Don’t Worry Darling’s Harry Styles and Florence Pugh have been making headlines lately, along with the movie’s director, Olivia Wilde. However, many may not know that Hollywood A-lister, Chris Pine, is leading the film’s supporting cast in a surprisingly dark role.
Chris Pine’s Frank in ‘Don’t Worry Darling’
Aside from his role in 2006’s action-comedy, Smokin’ Aces, Pine has rarely had the opportunity to play anything but a mainstream love interest and/or clean-cut hero. But in a recent interview with Interview Magazine, Wilde told fellow actor-turned-director Maggie Gyllenhaal that Pine’s Don’t Worry Darling character, Frank, was inspired by incel-hero Jordan Peterson.
In the interview, Wilde describes Peterson as a “pseudo-intellectual hero to the incel community” and goes on to offer a brief description of Incels, which is derived from the phrase “involuntarily celibate.” Wilde describes incels as “disenfranchised, mostly white men, who believe they are entitled to sex from women.”
“They believe that society has now robbed them … that the idea of feminism is working against nature, and that we must be put back into the correct place.”
Jordan Peterson as a champion for ‘incels‘
As shocking as the concept might seem, Incels—which is short for involuntary celibates—are a real community. However, even more shockingly, the group was founded by a woman.
According to New America, the community began in the 1990s as Alana’s Involuntary Celibacy Project, after a bisexual woman in Toronto wanted to “support people who wanted but lacked romantic relationships.” Over the past three decades, the group has grown in numbers and force, becoming what is largely considered a hate group against women.
The first violent attack attributed to the incel community was in 2014 by 22-year-old Elliot Rodger, who killed six people in Santa Barbara before killing himself. Before the attack, Rodger wrote about his misogynistic views on women and discussed “overthrowing” what he believed was a “feminist system.” (via New America).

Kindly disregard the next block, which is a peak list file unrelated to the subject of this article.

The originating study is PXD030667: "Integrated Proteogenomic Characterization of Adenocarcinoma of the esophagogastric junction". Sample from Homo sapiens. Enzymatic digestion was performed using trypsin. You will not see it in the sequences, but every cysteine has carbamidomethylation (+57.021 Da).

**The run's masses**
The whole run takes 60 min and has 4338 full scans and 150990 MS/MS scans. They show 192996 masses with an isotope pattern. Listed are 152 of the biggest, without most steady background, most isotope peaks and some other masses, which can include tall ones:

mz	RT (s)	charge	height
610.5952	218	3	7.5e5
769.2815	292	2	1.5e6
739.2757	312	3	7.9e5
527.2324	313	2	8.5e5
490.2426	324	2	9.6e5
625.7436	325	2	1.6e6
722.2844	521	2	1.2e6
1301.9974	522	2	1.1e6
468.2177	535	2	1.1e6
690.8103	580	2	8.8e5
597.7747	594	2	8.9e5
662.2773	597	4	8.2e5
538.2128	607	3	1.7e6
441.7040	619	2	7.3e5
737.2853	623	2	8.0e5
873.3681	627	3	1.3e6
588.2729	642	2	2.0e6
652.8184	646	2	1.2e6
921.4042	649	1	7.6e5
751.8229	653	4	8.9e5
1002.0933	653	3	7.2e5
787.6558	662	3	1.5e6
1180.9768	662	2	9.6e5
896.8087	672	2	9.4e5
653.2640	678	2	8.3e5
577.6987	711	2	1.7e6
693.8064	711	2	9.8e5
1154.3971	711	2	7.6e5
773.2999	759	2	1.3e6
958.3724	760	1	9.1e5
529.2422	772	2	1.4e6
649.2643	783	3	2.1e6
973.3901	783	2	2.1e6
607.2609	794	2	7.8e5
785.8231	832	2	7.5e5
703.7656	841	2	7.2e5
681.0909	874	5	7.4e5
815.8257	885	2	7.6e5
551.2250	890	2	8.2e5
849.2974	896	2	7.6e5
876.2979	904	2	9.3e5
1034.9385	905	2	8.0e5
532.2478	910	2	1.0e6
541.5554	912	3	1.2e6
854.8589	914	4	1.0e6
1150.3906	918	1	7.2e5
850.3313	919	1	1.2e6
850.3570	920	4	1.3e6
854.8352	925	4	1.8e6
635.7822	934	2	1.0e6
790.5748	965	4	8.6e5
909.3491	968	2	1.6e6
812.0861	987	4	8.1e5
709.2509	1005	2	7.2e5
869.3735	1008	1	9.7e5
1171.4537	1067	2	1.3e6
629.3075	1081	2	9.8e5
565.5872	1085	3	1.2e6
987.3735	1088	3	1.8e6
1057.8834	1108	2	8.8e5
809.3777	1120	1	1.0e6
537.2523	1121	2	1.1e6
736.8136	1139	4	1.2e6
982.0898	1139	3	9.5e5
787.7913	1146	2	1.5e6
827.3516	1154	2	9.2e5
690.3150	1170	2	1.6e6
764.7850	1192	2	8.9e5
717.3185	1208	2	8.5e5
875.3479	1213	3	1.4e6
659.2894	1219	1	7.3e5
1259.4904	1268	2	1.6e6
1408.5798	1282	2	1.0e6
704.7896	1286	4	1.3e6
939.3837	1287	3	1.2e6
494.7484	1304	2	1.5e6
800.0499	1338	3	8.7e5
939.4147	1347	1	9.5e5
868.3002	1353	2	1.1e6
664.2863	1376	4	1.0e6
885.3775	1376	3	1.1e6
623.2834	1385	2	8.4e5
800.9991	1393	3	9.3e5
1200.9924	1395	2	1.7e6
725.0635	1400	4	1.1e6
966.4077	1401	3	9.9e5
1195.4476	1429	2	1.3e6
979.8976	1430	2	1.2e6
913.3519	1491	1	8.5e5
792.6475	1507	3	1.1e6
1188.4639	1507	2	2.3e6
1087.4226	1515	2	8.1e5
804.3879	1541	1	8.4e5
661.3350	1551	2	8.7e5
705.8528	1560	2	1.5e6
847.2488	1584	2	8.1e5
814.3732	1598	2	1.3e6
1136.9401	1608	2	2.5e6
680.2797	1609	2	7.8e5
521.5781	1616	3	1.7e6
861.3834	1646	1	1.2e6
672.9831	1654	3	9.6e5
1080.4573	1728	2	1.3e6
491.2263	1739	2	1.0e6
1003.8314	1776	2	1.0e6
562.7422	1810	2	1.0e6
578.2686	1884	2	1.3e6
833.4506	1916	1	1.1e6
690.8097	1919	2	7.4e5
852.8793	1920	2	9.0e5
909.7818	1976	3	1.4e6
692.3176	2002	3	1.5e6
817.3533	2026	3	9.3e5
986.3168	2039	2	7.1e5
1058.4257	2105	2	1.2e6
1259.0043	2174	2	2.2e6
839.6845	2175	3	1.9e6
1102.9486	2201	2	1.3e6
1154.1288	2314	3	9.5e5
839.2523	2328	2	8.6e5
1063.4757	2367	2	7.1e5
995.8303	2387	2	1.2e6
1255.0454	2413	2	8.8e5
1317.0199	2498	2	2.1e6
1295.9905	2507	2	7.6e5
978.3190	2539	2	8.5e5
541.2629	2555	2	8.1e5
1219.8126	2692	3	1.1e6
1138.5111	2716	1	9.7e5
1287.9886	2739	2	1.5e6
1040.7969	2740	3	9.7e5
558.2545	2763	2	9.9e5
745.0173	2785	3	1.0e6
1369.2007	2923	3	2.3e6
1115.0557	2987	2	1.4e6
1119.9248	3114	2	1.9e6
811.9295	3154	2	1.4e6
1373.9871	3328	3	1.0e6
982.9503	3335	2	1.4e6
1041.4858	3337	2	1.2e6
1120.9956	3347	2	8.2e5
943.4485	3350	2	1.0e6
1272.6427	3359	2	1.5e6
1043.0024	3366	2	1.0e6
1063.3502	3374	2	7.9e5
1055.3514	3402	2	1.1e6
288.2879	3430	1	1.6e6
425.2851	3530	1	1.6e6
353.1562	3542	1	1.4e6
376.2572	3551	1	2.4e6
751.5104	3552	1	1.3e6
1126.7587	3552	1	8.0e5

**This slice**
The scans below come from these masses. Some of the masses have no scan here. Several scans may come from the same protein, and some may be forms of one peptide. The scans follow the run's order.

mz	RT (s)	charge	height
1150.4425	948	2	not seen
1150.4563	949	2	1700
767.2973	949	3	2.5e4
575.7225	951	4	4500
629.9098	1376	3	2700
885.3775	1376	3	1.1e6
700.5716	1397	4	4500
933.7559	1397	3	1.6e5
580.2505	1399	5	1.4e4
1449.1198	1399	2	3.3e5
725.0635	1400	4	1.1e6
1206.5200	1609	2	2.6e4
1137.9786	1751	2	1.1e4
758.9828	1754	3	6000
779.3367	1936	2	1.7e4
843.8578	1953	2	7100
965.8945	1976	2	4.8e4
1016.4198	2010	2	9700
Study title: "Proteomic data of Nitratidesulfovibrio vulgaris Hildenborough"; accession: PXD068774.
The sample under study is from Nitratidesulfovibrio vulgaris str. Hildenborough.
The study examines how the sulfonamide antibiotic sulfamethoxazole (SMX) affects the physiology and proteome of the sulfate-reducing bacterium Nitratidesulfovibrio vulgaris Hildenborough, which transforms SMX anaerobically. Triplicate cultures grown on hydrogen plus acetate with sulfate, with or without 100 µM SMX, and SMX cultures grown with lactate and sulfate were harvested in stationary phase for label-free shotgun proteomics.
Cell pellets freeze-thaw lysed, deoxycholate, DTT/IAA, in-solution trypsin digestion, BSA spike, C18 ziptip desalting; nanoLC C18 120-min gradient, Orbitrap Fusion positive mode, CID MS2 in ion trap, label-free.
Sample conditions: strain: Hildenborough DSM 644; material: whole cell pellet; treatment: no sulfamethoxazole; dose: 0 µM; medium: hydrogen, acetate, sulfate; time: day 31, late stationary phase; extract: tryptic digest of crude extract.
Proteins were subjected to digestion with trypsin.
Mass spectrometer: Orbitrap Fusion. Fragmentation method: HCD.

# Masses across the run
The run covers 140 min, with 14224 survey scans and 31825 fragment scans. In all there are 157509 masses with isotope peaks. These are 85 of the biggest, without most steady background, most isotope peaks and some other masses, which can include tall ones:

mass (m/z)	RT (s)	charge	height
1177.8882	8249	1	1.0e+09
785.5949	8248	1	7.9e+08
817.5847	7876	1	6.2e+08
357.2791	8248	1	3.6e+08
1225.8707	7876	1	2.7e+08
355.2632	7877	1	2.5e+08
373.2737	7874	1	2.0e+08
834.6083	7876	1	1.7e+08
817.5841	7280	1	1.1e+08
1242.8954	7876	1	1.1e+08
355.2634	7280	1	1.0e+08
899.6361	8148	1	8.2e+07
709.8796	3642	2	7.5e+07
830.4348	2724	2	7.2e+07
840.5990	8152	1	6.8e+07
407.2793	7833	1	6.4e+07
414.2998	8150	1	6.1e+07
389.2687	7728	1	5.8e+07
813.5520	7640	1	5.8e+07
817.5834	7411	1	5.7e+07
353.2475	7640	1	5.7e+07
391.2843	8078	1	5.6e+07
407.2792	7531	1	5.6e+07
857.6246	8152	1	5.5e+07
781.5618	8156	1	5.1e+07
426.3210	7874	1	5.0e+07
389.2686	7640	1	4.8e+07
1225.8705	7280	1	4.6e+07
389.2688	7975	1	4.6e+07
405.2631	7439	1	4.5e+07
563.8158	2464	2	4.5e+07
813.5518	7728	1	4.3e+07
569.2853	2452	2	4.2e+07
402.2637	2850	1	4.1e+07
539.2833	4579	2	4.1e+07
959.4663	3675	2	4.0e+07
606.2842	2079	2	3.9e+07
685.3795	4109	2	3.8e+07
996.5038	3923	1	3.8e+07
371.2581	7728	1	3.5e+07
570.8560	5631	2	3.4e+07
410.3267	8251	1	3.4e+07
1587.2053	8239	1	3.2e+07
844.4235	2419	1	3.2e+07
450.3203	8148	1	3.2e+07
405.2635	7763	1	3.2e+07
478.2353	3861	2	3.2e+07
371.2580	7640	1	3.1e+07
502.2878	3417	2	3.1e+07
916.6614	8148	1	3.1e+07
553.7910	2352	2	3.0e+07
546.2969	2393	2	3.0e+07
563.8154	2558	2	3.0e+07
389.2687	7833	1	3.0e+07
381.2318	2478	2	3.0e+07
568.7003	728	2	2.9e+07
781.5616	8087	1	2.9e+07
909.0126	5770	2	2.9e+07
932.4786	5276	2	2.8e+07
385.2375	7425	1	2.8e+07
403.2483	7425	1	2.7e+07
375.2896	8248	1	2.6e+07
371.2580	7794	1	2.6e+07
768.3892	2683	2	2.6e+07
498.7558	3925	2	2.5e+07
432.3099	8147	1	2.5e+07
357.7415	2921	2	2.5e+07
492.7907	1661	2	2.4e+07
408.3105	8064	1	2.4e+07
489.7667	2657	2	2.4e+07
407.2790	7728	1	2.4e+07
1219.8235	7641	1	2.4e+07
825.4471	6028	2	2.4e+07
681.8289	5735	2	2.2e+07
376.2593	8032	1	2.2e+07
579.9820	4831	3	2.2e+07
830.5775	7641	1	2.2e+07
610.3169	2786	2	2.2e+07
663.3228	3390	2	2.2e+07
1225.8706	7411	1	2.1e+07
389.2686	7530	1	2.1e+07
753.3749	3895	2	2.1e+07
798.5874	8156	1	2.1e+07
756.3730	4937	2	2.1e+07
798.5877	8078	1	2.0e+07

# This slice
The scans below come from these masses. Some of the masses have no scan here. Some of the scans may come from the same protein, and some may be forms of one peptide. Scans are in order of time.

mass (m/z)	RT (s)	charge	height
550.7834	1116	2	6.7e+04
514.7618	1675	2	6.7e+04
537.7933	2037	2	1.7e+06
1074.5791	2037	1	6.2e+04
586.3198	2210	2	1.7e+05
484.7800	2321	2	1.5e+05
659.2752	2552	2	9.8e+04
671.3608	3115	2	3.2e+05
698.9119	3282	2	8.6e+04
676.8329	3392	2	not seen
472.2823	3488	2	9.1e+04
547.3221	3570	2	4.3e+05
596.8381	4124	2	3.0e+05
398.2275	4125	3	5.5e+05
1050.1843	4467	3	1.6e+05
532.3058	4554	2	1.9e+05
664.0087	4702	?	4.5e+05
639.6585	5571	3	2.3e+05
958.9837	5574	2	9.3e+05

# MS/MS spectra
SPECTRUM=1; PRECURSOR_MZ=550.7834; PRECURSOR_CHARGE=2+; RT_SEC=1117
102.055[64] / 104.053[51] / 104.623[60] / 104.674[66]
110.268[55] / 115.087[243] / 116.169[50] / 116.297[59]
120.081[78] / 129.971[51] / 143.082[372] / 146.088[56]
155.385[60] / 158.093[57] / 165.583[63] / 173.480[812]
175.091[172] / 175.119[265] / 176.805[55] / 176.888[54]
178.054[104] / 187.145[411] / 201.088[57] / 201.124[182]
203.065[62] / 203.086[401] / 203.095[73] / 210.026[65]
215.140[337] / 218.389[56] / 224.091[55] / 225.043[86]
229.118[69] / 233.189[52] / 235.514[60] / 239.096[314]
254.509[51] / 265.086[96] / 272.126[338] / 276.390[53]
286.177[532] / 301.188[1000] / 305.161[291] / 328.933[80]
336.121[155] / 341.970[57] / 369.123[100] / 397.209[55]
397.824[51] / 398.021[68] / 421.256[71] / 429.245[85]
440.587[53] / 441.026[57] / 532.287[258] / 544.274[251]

This attack was followed by an attack in 2018 during which Alek Minassian killed 11 people in his van attack after issuing a statement saying an “incel rebellion” was beginning. (via Harper’s Bazaar). In addition to Rodger and Minassian, who have been praised by other “incels,” Peterson is touted as an icon of incels after vocalizing his support for their beliefs.
As a clinical psychologist and former professor, Peterson has a substantial public and media presence and is generally regarded as an intellectual and traditionalist. He also supports the idea of “enforced monogamy,” telling The New York Times that Minassian was “angry at God because women were rejecting him… The cure for that is enforced monogamy. That’s actually why monogamy emerges.”
The Victory Project of ‘Don’t Worry Darling’
Wilde’s Don’t Worry Darling seems poised to echo many of these ideologies. As the leader of the film’s fictional Victory Project, Pine’s Frank creates a utopian society in which women seem to fulfill many of the incel community’s fantasies. In the trailer for the film, Frank is heard before he is seen, saying, “All of you wives, we men, we ask a lot. We ask for strength, food at home, a house cleaned, and discretion above all else” before a scene in which Frank leads the women in a chant about “changing the world.”
But Wilde also tells Rolling Stone of a scene in which Styles’ character stands on a stage with Frank and chants, “Whose world is it? Ours!” In response to Wilde’s comments, Peterson spoke to the National Post over the weekend, saying that being represented by someone as “attractive” as Pine was flattering, issuing his hopes that Frank’s wardrobe was up to snuff and relegating the film as “the latest bit of propaganda disseminated by the woke, self-righteous bores and bullies” of Hollywood.
Even after only seeing Don’t Worry Darling’s trailer, it is not hard to imagine Peterson’s words spilling from the mouth of the seriously good-looking, well-dressed Victory Project leader.